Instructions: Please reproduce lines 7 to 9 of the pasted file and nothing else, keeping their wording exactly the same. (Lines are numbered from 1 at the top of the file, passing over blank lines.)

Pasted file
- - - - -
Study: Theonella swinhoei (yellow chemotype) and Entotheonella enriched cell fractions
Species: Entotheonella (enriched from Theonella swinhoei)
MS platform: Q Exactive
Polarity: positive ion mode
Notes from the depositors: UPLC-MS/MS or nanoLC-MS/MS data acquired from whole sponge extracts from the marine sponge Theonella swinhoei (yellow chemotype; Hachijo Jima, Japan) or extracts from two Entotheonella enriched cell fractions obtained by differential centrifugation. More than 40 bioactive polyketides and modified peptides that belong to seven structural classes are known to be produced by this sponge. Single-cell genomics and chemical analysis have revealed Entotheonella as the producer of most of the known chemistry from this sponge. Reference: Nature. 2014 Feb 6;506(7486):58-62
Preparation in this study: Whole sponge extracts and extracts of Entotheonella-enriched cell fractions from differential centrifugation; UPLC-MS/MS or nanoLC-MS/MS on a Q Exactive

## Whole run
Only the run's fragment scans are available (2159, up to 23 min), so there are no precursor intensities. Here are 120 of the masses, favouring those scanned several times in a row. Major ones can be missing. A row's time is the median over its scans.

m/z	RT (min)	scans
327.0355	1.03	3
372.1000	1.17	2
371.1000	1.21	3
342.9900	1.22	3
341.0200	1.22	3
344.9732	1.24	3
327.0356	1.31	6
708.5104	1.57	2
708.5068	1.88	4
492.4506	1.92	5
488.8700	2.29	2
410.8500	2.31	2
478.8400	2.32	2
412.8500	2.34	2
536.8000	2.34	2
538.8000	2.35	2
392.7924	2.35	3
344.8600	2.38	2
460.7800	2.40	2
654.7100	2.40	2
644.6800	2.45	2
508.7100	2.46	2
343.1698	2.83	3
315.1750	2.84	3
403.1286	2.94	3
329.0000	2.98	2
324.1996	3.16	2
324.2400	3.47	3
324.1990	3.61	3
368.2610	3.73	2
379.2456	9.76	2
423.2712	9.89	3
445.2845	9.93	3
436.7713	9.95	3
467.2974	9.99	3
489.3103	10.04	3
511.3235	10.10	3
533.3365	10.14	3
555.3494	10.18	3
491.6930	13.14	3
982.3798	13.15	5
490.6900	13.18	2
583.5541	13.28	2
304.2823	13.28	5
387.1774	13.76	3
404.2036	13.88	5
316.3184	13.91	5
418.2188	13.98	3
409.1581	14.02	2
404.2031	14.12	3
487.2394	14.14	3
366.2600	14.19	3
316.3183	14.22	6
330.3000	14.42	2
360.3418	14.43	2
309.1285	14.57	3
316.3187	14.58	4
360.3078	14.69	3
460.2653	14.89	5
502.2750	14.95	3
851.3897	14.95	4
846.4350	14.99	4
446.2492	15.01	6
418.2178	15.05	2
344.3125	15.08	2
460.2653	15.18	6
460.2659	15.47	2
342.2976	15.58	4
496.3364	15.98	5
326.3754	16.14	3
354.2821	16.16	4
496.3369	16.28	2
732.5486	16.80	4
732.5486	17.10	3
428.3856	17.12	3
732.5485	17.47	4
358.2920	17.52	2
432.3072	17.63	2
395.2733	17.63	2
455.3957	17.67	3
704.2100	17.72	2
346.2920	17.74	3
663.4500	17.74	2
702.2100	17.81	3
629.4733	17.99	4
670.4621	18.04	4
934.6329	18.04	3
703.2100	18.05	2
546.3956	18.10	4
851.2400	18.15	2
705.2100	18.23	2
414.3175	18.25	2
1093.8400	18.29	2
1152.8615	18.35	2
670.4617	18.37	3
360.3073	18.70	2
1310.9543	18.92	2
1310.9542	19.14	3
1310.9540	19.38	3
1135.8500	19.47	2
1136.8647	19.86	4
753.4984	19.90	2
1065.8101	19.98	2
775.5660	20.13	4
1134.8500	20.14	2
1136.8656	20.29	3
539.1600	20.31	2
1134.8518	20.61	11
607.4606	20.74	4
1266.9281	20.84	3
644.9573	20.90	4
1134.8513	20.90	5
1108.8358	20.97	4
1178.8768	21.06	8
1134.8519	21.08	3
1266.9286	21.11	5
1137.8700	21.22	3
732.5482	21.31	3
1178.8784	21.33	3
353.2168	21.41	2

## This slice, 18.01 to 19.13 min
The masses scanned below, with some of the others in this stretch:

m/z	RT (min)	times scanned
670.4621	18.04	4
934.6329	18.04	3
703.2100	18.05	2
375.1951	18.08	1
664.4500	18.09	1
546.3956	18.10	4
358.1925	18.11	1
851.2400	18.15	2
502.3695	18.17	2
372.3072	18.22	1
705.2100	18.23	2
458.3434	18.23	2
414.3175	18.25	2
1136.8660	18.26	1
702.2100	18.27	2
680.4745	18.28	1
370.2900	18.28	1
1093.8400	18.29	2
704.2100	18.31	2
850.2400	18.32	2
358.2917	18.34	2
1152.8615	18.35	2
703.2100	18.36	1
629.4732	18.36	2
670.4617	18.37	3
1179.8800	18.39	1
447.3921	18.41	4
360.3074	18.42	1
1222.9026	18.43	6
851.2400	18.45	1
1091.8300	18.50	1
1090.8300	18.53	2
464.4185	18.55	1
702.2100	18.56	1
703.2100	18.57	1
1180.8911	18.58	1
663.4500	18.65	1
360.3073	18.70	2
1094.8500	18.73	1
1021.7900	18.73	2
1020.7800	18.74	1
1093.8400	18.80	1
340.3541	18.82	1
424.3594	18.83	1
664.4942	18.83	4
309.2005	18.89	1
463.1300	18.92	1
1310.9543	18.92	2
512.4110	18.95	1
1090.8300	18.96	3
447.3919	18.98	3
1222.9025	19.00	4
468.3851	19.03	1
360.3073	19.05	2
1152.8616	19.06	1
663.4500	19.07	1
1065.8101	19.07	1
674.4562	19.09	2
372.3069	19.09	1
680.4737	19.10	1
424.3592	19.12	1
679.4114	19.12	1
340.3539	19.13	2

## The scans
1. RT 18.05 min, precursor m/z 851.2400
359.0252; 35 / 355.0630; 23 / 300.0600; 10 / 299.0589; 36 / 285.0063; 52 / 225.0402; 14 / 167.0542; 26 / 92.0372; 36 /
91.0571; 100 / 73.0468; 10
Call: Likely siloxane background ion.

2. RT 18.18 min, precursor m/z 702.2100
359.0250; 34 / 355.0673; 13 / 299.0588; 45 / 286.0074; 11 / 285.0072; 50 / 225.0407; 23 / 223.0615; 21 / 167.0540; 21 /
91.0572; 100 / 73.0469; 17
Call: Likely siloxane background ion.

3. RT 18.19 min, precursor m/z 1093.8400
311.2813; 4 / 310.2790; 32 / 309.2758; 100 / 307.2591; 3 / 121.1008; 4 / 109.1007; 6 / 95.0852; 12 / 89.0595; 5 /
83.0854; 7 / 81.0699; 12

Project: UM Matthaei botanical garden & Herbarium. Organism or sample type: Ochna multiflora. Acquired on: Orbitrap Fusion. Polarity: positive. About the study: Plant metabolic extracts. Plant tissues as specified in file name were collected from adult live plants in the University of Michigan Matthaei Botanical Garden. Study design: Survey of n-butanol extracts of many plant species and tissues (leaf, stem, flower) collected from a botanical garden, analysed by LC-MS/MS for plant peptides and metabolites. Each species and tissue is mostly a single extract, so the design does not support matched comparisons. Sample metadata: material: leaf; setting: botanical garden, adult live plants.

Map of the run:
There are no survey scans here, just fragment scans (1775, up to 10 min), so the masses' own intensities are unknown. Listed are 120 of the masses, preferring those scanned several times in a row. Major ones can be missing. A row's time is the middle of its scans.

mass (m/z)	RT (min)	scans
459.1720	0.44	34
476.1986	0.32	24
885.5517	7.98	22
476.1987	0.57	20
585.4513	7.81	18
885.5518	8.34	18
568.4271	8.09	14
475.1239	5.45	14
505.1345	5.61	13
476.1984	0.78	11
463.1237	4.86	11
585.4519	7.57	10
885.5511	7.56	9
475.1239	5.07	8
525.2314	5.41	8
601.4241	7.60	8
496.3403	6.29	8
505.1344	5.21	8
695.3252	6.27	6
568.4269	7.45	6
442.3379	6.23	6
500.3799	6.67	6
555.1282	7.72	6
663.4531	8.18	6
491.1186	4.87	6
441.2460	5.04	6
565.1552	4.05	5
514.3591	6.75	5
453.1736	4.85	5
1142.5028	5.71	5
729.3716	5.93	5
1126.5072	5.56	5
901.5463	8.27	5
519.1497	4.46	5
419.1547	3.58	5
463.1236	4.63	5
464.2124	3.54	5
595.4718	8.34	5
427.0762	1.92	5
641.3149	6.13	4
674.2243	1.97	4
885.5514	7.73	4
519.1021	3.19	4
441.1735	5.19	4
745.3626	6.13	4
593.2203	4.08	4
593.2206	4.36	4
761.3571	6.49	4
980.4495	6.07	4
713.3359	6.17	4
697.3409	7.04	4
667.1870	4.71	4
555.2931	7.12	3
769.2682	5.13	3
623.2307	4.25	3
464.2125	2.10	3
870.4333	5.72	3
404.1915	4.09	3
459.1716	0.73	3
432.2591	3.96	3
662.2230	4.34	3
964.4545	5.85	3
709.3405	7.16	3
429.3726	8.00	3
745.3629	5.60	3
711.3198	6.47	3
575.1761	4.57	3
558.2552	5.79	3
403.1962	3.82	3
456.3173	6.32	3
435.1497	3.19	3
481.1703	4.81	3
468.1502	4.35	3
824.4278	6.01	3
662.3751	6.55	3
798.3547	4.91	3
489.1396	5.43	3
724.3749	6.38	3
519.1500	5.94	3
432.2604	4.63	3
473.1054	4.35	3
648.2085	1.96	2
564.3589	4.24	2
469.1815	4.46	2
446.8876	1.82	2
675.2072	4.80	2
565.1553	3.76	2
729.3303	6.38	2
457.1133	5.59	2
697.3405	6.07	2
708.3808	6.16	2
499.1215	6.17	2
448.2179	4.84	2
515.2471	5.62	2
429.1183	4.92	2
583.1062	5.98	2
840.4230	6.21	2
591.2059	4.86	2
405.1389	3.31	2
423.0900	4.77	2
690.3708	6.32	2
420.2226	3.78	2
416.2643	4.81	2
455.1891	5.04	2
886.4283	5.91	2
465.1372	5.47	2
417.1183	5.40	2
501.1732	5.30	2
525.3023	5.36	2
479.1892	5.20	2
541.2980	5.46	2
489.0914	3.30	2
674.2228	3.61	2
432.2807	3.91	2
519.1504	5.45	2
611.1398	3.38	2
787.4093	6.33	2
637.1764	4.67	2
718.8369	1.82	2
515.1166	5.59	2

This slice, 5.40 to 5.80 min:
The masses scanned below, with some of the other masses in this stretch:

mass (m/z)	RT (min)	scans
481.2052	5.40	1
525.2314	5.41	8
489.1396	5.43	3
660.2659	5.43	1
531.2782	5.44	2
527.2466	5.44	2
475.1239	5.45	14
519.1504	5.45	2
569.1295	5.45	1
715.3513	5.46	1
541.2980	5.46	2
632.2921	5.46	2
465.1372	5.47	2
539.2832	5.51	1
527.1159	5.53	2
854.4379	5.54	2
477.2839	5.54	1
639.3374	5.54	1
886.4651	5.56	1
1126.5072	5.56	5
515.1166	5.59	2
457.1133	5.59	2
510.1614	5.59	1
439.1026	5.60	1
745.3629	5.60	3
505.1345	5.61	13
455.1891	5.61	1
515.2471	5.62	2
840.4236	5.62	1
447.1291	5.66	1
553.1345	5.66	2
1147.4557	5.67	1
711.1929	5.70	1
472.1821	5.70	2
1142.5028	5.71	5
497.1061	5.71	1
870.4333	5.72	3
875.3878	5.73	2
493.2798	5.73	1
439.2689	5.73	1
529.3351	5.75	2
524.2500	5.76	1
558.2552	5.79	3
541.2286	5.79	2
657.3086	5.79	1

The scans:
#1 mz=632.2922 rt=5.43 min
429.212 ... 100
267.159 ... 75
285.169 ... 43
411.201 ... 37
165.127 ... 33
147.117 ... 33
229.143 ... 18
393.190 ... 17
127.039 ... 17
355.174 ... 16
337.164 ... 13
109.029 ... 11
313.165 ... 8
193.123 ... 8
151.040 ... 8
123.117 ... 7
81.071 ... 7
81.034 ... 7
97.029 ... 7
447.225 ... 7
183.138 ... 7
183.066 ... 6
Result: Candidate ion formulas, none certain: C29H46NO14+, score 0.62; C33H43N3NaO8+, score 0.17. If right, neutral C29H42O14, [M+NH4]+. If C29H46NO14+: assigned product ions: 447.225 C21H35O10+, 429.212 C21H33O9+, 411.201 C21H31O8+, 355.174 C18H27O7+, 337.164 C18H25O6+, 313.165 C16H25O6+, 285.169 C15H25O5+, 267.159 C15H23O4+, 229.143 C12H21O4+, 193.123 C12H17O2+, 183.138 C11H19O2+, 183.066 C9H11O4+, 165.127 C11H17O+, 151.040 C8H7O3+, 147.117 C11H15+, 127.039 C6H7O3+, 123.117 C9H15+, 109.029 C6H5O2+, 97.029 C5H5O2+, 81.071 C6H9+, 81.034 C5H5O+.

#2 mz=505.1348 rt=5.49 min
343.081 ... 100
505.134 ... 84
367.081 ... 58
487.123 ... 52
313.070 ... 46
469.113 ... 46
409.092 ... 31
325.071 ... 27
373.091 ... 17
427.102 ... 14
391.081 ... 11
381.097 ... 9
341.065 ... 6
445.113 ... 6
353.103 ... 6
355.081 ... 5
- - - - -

## Whole run
Only the run's fragment scans are available (2159, up to 23 min), so there are no precursor intensities. Here are 120 of the masses, favouring those scanned several times in a row. Major ones can be missing. A row's time is the median over its scans.

m/z	RT (min)	scans